Ever since recreational cannabis was legalized in Colorado, Washington and Alaska, there’s been heated debated as to the way in which cannabis edibles are manufactured, packaged, marketed and sold. As far as some are concerned, plain packaging with nothing eye-catching whatsoever is the best way to avoid tempting tots. For others, it’s a case of following the same rules as alcohol – package and market them as lavishly as you like, just be sure to stay away from anything that might appeal to younger crowds.
But what’s unique about the cannabis edibles market and the accompanying argument is that one of the most popular and lucrative product markets of all is that of cannabis candies. It may have all started with pot brownies years ago – these days it’s a veritable Willy Wonka-scale frenzy of everything sweet and gorgeous. And given the fact that most kids tend to have a bit of a thing for candies, it all opens up a pretty sizeable can of worms as far as the critics are concerned. If the products themselves are naturally up a kid’s street, how can you make sure they’re not tempted to try them out?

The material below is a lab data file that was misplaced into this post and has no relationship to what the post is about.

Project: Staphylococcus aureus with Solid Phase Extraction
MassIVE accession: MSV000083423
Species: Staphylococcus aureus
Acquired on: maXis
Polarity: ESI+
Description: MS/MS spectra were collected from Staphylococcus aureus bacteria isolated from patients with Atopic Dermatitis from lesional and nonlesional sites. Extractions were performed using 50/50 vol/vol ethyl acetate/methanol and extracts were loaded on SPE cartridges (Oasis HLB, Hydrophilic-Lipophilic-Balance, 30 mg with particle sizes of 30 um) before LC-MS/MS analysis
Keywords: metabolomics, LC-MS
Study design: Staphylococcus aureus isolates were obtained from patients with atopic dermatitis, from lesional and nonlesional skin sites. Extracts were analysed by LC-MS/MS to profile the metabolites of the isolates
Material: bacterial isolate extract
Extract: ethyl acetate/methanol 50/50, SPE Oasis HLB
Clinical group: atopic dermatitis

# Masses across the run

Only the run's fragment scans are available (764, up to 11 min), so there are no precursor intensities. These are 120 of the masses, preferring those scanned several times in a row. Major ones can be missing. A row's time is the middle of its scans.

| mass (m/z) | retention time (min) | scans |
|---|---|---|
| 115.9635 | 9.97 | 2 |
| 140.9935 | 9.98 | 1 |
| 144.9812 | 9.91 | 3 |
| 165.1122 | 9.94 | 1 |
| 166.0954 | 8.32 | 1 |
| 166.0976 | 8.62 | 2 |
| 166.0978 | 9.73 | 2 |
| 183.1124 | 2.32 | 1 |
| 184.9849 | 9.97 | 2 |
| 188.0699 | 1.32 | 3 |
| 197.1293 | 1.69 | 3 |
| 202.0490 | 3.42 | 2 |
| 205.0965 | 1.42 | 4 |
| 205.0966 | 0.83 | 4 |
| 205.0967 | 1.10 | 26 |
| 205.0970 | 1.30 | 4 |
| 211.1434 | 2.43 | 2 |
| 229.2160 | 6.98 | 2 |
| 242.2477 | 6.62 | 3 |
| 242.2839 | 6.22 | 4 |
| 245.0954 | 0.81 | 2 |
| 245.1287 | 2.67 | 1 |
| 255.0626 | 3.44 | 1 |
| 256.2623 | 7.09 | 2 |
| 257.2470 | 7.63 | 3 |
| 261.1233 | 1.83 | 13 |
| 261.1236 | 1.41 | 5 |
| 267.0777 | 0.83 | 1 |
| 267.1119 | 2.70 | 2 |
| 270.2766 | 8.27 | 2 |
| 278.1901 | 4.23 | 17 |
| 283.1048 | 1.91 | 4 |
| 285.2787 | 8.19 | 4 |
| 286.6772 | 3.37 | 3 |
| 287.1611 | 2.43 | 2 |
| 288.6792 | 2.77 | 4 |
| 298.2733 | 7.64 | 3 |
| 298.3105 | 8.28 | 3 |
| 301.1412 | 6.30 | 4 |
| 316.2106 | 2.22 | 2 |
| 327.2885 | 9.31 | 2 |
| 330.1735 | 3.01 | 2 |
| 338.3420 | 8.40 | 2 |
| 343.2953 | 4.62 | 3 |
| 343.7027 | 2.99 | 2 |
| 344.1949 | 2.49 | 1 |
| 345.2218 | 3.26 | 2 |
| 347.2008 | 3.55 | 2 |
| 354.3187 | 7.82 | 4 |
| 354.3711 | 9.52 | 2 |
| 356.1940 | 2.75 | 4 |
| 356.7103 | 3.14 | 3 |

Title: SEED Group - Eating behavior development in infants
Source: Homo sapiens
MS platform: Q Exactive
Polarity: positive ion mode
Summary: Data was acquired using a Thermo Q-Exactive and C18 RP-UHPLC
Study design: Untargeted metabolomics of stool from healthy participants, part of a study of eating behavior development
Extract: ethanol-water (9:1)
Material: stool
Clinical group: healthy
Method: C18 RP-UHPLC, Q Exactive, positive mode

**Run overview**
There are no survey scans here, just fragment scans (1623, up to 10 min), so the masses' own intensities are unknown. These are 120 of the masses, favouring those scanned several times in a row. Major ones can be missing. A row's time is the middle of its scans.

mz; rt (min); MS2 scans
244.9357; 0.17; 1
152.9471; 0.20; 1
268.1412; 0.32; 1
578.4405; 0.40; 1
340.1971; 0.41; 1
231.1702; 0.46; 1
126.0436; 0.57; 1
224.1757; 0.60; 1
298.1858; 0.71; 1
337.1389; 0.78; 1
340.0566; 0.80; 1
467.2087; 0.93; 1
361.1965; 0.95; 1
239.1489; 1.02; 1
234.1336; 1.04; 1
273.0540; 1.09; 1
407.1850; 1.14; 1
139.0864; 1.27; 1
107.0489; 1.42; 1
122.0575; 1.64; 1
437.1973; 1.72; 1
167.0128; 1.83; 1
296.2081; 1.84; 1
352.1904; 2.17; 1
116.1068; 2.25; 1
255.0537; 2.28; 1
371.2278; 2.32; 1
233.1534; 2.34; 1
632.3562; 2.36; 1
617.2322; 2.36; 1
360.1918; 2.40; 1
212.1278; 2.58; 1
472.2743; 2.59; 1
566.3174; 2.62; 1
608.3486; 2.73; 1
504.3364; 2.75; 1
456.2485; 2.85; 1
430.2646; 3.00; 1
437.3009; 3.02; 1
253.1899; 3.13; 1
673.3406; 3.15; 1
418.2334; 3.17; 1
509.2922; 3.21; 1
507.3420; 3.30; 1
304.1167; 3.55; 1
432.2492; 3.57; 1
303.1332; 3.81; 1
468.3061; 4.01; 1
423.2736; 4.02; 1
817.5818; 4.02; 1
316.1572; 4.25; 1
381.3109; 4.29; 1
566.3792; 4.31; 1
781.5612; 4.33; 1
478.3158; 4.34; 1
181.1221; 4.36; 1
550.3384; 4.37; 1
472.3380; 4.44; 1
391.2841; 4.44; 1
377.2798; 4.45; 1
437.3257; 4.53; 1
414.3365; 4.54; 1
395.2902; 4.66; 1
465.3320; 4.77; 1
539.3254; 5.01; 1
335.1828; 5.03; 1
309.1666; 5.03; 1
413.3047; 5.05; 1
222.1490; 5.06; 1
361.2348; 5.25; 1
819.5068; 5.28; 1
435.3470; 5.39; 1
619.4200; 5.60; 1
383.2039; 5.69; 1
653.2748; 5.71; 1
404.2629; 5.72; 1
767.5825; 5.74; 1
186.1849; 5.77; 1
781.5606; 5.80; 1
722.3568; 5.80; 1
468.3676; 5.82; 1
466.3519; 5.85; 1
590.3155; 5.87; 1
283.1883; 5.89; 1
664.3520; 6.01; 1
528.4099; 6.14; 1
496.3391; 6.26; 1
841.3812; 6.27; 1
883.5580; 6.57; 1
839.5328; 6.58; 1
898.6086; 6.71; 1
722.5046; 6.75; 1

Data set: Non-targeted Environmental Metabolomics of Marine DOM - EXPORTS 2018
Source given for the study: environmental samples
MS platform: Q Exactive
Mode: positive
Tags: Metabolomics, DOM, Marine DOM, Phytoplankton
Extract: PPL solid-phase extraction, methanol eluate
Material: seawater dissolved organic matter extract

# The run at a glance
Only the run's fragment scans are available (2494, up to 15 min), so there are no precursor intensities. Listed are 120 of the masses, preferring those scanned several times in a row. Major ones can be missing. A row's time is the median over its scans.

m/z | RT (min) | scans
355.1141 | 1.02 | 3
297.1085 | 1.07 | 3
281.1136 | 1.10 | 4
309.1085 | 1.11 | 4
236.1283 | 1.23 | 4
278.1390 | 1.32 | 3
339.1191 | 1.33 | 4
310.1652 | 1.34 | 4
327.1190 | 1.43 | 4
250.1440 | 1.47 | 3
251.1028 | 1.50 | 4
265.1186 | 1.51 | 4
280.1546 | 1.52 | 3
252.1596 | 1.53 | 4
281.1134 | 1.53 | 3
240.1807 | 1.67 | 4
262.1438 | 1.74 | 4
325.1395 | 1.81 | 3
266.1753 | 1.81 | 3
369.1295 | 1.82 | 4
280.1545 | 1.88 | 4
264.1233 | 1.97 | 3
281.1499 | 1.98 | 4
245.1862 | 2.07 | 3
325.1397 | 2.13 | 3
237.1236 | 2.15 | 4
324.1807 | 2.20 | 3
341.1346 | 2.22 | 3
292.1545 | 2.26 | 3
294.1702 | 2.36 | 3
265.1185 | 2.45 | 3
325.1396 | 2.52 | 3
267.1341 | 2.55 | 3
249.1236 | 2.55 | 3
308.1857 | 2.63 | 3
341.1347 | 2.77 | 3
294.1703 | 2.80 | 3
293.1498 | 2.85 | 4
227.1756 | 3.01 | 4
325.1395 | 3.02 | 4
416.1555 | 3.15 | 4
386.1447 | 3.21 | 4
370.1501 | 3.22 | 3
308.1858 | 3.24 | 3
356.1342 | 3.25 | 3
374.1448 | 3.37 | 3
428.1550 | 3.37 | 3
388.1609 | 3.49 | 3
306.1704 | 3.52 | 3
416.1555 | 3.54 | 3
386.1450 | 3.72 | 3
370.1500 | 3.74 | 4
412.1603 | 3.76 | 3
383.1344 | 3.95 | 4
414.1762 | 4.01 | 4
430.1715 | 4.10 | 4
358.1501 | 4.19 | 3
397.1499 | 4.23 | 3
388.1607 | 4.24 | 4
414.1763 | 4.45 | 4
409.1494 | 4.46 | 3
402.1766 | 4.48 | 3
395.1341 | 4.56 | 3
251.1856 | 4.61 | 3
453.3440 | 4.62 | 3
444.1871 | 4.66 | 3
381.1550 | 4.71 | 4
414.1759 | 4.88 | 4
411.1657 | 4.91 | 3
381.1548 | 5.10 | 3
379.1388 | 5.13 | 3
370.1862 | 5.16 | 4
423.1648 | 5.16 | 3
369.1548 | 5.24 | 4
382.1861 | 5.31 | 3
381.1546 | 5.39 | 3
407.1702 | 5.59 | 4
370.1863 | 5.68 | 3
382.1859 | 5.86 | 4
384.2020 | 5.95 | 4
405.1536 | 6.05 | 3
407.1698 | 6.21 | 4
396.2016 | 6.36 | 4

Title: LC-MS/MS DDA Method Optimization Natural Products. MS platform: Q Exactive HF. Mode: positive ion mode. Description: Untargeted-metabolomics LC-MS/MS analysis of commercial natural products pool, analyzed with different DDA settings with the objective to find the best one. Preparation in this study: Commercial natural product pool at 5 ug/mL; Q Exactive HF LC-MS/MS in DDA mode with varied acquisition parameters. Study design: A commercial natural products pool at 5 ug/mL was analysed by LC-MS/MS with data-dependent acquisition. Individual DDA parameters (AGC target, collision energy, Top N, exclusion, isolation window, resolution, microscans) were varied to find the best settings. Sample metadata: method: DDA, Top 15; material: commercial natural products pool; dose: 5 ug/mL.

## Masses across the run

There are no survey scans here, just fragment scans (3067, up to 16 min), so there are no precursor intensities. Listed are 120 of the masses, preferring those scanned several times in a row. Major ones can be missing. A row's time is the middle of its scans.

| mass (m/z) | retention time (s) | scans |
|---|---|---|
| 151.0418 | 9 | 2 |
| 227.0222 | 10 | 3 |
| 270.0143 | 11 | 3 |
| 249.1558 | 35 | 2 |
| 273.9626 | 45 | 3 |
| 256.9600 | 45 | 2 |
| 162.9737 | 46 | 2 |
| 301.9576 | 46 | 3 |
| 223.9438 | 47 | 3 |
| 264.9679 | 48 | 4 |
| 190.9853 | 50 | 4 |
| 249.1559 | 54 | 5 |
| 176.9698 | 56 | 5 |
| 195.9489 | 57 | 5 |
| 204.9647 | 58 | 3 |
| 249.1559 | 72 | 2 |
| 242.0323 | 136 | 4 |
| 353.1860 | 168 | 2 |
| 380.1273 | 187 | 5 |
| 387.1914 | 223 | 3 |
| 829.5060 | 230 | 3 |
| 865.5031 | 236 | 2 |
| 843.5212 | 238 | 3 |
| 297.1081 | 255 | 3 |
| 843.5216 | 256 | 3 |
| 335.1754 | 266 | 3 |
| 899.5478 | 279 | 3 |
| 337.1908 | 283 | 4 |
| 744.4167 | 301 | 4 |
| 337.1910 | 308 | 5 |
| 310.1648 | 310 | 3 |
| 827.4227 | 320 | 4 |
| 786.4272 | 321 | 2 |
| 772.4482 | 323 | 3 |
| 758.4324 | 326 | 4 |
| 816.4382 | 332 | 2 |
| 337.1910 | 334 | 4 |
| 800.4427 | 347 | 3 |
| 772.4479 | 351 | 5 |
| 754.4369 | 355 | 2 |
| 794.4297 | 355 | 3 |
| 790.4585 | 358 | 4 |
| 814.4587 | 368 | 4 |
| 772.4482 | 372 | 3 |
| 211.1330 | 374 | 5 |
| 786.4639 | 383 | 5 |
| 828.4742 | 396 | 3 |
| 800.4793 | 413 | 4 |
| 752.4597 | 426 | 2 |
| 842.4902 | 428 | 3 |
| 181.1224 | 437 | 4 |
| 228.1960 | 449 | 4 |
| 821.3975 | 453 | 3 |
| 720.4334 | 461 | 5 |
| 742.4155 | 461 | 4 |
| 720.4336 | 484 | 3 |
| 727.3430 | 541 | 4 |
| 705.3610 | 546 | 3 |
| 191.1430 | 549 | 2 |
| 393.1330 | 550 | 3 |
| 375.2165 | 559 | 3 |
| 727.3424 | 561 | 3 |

Asking the Experts
Well, in order to find out exactly what’s going on in the heads of those responsible, reporters from the LA Times decided to pay a visit to Kiva Confections. As one of the biggest and most successful edible cannabis product manufacturers in the state, they seemed like just the folk to go to with a few important questions. What they were greeted with in the product room was the kind of aroma every kid and adult in the world dreams of. Dried fruit, freshly roasted coffee beans and air so thick with chocolate you could practically swim in it.
And just beyond all of this, a slight undertone of sweet, spicy hash that goes into the products being manufactured.